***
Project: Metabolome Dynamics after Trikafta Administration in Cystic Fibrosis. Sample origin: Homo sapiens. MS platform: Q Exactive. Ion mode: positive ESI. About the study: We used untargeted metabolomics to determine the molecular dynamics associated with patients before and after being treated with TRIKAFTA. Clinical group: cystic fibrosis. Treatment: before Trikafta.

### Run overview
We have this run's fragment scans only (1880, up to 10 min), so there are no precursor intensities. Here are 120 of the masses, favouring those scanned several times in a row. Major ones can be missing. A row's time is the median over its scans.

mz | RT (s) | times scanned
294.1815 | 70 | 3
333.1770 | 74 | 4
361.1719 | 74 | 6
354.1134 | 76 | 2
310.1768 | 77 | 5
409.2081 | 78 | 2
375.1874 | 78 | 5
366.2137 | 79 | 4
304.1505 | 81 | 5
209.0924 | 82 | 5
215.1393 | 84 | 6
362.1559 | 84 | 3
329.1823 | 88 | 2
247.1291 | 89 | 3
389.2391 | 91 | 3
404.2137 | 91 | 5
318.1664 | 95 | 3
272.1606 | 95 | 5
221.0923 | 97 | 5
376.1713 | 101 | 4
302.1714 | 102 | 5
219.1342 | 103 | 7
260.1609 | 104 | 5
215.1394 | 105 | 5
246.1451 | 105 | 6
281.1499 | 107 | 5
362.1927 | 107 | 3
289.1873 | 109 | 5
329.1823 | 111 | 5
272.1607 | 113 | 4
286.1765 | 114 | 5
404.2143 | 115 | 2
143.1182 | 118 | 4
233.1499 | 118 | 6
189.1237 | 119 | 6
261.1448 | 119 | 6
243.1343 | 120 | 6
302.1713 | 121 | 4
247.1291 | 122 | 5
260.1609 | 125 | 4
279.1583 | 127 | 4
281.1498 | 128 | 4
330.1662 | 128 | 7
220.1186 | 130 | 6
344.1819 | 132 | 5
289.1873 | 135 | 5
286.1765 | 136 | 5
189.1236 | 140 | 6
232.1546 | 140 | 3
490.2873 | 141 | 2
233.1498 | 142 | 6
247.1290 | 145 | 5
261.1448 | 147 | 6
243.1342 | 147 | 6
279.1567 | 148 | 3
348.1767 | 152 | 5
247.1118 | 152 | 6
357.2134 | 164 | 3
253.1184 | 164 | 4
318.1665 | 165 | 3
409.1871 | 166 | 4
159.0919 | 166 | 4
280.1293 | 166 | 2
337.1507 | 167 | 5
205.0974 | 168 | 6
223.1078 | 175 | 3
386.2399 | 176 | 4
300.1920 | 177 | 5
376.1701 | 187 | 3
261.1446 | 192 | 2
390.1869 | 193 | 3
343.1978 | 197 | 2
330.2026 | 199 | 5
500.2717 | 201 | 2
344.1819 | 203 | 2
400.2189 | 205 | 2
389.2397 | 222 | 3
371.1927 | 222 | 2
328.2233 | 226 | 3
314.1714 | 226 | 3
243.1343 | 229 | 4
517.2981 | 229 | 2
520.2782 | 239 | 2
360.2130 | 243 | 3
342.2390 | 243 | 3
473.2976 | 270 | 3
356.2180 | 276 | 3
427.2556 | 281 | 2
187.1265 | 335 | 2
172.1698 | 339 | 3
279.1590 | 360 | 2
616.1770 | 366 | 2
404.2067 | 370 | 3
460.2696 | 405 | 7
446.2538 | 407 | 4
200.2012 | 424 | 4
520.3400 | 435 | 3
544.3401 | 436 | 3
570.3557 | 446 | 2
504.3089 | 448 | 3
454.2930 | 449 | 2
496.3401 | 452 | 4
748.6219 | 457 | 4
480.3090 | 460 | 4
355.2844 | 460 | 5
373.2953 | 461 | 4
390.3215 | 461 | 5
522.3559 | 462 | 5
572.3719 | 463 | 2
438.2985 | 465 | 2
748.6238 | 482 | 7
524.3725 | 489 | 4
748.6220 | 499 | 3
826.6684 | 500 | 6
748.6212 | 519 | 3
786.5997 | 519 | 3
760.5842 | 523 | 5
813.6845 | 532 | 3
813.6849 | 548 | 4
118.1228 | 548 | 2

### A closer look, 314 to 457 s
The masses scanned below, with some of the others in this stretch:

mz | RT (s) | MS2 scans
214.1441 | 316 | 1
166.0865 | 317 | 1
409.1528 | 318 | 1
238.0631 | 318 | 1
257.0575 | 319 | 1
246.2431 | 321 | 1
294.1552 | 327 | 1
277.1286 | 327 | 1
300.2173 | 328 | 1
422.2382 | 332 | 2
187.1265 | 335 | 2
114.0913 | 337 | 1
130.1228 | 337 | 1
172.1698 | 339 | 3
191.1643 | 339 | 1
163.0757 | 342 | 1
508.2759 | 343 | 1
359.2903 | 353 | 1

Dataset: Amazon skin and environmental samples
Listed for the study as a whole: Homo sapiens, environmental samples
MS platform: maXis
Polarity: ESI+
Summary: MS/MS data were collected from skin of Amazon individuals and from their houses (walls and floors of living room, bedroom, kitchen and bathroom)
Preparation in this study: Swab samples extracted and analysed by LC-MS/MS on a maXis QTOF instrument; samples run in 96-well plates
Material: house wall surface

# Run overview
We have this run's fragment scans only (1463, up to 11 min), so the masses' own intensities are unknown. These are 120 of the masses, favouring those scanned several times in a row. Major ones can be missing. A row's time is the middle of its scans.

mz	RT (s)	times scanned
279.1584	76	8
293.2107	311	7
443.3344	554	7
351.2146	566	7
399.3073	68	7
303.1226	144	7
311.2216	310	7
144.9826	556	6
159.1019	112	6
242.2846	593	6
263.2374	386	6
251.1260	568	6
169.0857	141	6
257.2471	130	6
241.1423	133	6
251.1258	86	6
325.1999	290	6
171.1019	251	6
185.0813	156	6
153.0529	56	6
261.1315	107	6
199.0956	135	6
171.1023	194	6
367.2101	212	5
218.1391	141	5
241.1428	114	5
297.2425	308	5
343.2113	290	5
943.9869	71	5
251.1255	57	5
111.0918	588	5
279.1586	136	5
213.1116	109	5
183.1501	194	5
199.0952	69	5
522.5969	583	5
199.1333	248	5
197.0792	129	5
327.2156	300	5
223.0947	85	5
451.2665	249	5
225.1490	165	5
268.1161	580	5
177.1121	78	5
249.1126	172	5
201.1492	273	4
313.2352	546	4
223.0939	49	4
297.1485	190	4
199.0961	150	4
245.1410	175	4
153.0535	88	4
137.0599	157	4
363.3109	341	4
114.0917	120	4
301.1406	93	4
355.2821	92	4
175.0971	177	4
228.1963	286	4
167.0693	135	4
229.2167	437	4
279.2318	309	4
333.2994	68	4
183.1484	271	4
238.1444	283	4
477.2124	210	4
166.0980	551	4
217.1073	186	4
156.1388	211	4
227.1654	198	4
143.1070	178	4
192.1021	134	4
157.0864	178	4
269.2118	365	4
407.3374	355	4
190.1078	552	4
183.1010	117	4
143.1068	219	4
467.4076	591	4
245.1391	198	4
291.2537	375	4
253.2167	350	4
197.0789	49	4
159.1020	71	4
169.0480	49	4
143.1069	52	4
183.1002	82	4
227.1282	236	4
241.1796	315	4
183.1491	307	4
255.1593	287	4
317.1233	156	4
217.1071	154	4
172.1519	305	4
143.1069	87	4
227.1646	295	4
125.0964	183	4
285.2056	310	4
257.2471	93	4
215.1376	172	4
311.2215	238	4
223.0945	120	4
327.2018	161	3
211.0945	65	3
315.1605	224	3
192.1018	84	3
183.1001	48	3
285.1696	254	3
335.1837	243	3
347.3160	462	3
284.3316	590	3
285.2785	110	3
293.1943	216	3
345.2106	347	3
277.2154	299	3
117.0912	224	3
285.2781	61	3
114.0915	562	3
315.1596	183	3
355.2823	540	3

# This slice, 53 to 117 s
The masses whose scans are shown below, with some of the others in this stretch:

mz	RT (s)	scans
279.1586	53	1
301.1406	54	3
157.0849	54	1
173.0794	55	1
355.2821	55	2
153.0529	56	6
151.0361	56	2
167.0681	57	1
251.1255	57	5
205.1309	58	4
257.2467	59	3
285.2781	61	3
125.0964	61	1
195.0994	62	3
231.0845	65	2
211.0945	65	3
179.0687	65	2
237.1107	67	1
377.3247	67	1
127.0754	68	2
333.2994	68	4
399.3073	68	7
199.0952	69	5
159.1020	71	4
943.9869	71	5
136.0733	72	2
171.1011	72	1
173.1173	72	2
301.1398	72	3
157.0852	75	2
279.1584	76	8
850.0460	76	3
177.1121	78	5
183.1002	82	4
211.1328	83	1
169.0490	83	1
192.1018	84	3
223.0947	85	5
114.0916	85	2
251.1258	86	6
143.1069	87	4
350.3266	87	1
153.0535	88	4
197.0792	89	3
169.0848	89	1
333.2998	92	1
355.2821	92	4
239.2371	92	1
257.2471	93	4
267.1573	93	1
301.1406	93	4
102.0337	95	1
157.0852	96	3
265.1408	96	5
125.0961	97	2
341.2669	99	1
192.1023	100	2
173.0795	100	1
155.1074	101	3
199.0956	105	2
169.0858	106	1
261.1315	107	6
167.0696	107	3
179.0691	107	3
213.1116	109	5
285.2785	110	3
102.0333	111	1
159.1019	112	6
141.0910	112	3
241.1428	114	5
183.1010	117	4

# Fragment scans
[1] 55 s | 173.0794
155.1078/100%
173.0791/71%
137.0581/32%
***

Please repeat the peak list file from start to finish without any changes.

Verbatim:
Project: Metabolome Dynamics after Trikafta Administration in Cystic Fibrosis. Sample origin: Homo sapiens. MS platform: Q Exactive. Ion mode: positive ESI. About the study: We used untargeted metabolomics to determine the molecular dynamics associated with patients before and after being treated with TRIKAFTA. Clinical group: cystic fibrosis. Treatment: before Trikafta.

### Run overview
We have this run's fragment scans only (1880, up to 10 min), so there are no precursor intensities. Here are 120 of the masses, favouring those scanned several times in a row. Major ones can be missing. A row's time is the median over its scans.

mz | RT (s) | times scanned
294.1815 | 70 | 3
333.1770 | 74 | 4
361.1719 | 74 | 6
354.1134 | 76 | 2
310.1768 | 77 | 5
409.2081 | 78 | 2
375.1874 | 78 | 5
366.2137 | 79 | 4
304.1505 | 81 | 5
209.0924 | 82 | 5
215.1393 | 84 | 6
362.1559 | 84 | 3
329.1823 | 88 | 2
247.1291 | 89 | 3
389.2391 | 91 | 3
404.2137 | 91 | 5
318.1664 | 95 | 3
272.1606 | 95 | 5
221.0923 | 97 | 5
376.1713 | 101 | 4
302.1714 | 102 | 5
219.1342 | 103 | 7
260.1609 | 104 | 5
215.1394 | 105 | 5
246.1451 | 105 | 6
281.1499 | 107 | 5
362.1927 | 107 | 3
289.1873 | 109 | 5
329.1823 | 111 | 5
272.1607 | 113 | 4
286.1765 | 114 | 5
404.2143 | 115 | 2
143.1182 | 118 | 4
233.1499 | 118 | 6
189.1237 | 119 | 6
261.1448 | 119 | 6
243.1343 | 120 | 6
302.1713 | 121 | 4
247.1291 | 122 | 5
260.1609 | 125 | 4
279.1583 | 127 | 4
281.1498 | 128 | 4
330.1662 | 128 | 7
220.1186 | 130 | 6
344.1819 | 132 | 5
289.1873 | 135 | 5
286.1765 | 136 | 5
189.1236 | 140 | 6
232.1546 | 140 | 3
490.2873 | 141 | 2
233.1498 | 142 | 6
247.1290 | 145 | 5
261.1448 | 147 | 6
243.1342 | 147 | 6
279.1567 | 148 | 3
348.1767 | 152 | 5
247.1118 | 152 | 6
357.2134 | 164 | 3
253.1184 | 164 | 4
318.1665 | 165 | 3
409.1871 | 166 | 4
159.0919 | 166 | 4
280.1293 | 166 | 2
337.1507 | 167 | 5
205.0974 | 168 | 6
223.1078 | 175 | 3
386.2399 | 176 | 4
300.1920 | 177 | 5
376.1701 | 187 | 3
261.1446 | 192 | 2
390.1869 | 193 | 3
343.1978 | 197 | 2
330.2026 | 199 | 5
500.2717 | 201 | 2
344.1819 | 203 | 2
400.2189 | 205 | 2
389.2397 | 222 | 3
371.1927 | 222 | 2
328.2233 | 226 | 3
314.1714 | 226 | 3
243.1343 | 229 | 4
517.2981 | 229 | 2
520.2782 | 239 | 2
360.2130 | 243 | 3
342.2390 | 243 | 3
473.2976 | 270 | 3
356.2180 | 276 | 3
427.2556 | 281 | 2
187.1265 | 335 | 2
172.1698 | 339 | 3
279.1590 | 360 | 2
616.1770 | 366 | 2
404.2067 | 370 | 3
460.2696 | 405 | 7
446.2538 | 407 | 4
200.2012 | 424 | 4
520.3400 | 435 | 3
544.3401 | 436 | 3
570.3557 | 446 | 2
504.3089 | 448 | 3
454.2930 | 449 | 2
496.3401 | 452 | 4
748.6219 | 457 | 4
480.3090 | 460 | 4
355.2844 | 460 | 5
373.2953 | 461 | 4
390.3215 | 461 | 5
522.3559 | 462 | 5
572.3719 | 463 | 2
438.2985 | 465 | 2
748.6238 | 482 | 7
524.3725 | 489 | 4
748.6220 | 499 | 3
826.6684 | 500 | 6
748.6212 | 519 | 3
786.5997 | 519 | 3
760.5842 | 523 | 5
813.6845 | 532 | 3
813.6849 | 548 | 4
118.1228 | 548 | 2

### A closer look, 314 to 457 s
The masses scanned below, with some of the others in this stretch:

mz | RT (s) | MS2 scans
214.1441 | 316 | 1
166.0865 | 317 | 1
409.1528 | 318 | 1
238.0631 | 318 | 1
257.0575 | 319 | 1
246.2431 | 321 | 1
294.1552 | 327 | 1
277.1286 | 327 | 1
300.2173 | 328 | 1
422.2382 | 332 | 2
187.1265 | 335 | 2
114.0913 | 337 | 1
130.1228 | 337 | 1
172.1698 | 339 | 3
191.1643 | 339 | 1
163.0757 | 342 | 1
508.2759 | 343 | 1
359.2903 | 353 | 1

Dataset: Amazon skin and environmental samples
Listed for the study as a whole: Homo sapiens, environmental samples
MS platform: maXis
Polarity: ESI+
Summary: MS/MS data were collected from skin of Amazon individuals and from their houses (walls and floors of living room, bedroom, kitchen and bathroom)
Preparation in this study: Swab samples extracted and analysed by LC-MS/MS on a maXis QTOF instrument; samples run in 96-well plates
Material: house wall surface

# Run overview
We have this run's fragment scans only (1463, up to 11 min), so the masses' own intensities are unknown. These are 120 of the masses, favouring those scanned several times in a row. Major ones can be missing. A row's time is the middle of its scans.

mz	RT (s)	times scanned
279.1584	76	8
293.2107	311	7
443.3344	554	7
351.2146	566	7
399.3073	68	7
303.1226	144	7
311.2216	310	7
144.9826	556	6
159.1019	112	6
242.2846	593	6
263.2374	386	6
251.1260	568	6
169.0857	141	6
257.2471	130	6
241.1423	133	6
251.1258	86	6
325.1999	290	6
171.1019	251	6
185.0813	156	6
153.0529	56	6
261.1315	107	6
199.0956	135	6
171.1023	194	6
367.2101	212	5
218.1391	141	5
241.1428	114	5
297.2425	308	5
343.2113	290	5
943.9869	71	5
251.1255	57	5
111.0918	588	5
279.1586	136	5
213.1116	109	5
183.1501	194	5
199.0952	69	5
522.5969	583	5
199.1333	248	5
197.0792	129	5
327.2156	300	5
223.0947	85	5
451.2665	249	5
225.1490	165	5
268.1161	580	5
177.1121	78	5
249.1126	172	5
201.1492	273	4
313.2352	546	4
223.0939	49	4
297.1485	190	4
199.0961	150	4
245.1410	175	4
153.0535	88	4
137.0599	157	4
363.3109	341	4
114.0917	120	4
301.1406	93	4
355.2821	92	4
175.0971	177	4
228.1963	286	4
167.0693	135	4
229.2167	437	4
279.2318	309	4
333.2994	68	4
183.1484	271	4
238.1444	283	4
477.2124	210	4
166.0980	551	4
217.1073	186	4
156.1388	211	4
227.1654	198	4
143.1070	178	4
192.1021	134	4
157.0864	178	4
269.2118	365	4
407.3374	355	4
190.1078	552	4
183.1010	117	4
143.1068	219	4
467.4076	591	4
245.1391	198	4
291.2537	375	4
253.2167	350	4
197.0789	49	4
159.1020	71	4
169.0480	49	4
143.1069	52	4
183.1002	82	4
227.1282	236	4
241.1796	315	4
183.1491	307	4
255.1593	287	4
317.1233	156	4
217.1071	154	4
172.1519	305	4
143.1069	87	4
227.1646	295	4
125.0964	183	4
285.2056	310	4
257.2471	93	4
215.1376	172	4
311.2215	238	4
223.0945	120	4
327.2018	161	3
211.0945	65	3
315.1605	224	3
192.1018	84	3
183.1001	48	3
285.1696	254	3
335.1837	243	3
347.3160	462	3
284.3316	590	3
285.2785	110	3
293.1943	216	3
345.2106	347	3
277.2154	299	3
117.0912	224	3
285.2781	61	3
114.0915	562	3
315.1596	183	3
355.2823	540	3

# This slice, 53 to 117 s
The masses whose scans are shown below, with some of the others in this stretch:

mz	RT (s)	scans
279.1586	53	1
301.1406	54	3
157.0849	54	1
173.0794	55	1
355.2821	55	2
153.0529	56	6
151.0361	56	2
167.0681	57	1
251.1255	57	5
205.1309	58	4
257.2467	59	3
285.2781	61	3
125.0964	61	1
195.0994	62	3
231.0845	65	2
211.0945	65	3
179.0687	65	2
237.1107	67	1
377.3247	67	1
127.0754	68	2
333.2994	68	4
399.3073	68	7
199.0952	69	5
159.1020	71	4
943.9869	71	5
136.0733	72	2
171.1011	72	1
173.1173	72	2
301.1398	72	3
157.0852	75	2
279.1584	76	8
850.0460	76	3
177.1121	78	5
183.1002	82	4
211.1328	83	1
169.0490	83	1
192.1018	84	3
223.0947	85	5
114.0916	85	2
251.1258	86	6
143.1069	87	4
350.3266	87	1
153.0535	88	4
197.0792	89	3
169.0848	89	1
333.2998	92	1
355.2821	92	4
239.2371	92	1
257.2471	93	4
267.1573	93	1
301.1406	93	4
102.0337	95	1
157.0852	96	3
265.1408	96	5
125.0961	97	2
341.2669	99	1
192.1023	100	2
173.0795	100	1
155.1074	101	3
199.0956	105	2
169.0858	106	1
261.1315	107	6
167.0696	107	3
179.0691	107	3
213.1116	109	5
285.2785	110	3
102.0333	111	1
159.1019	112	6
141.0910	112	3
241.1428	114	5
183.1010	117	4

# Fragment scans
[1] 55 s | 173.0794
155.1078/100%
173.0791/71%
137.0581/32%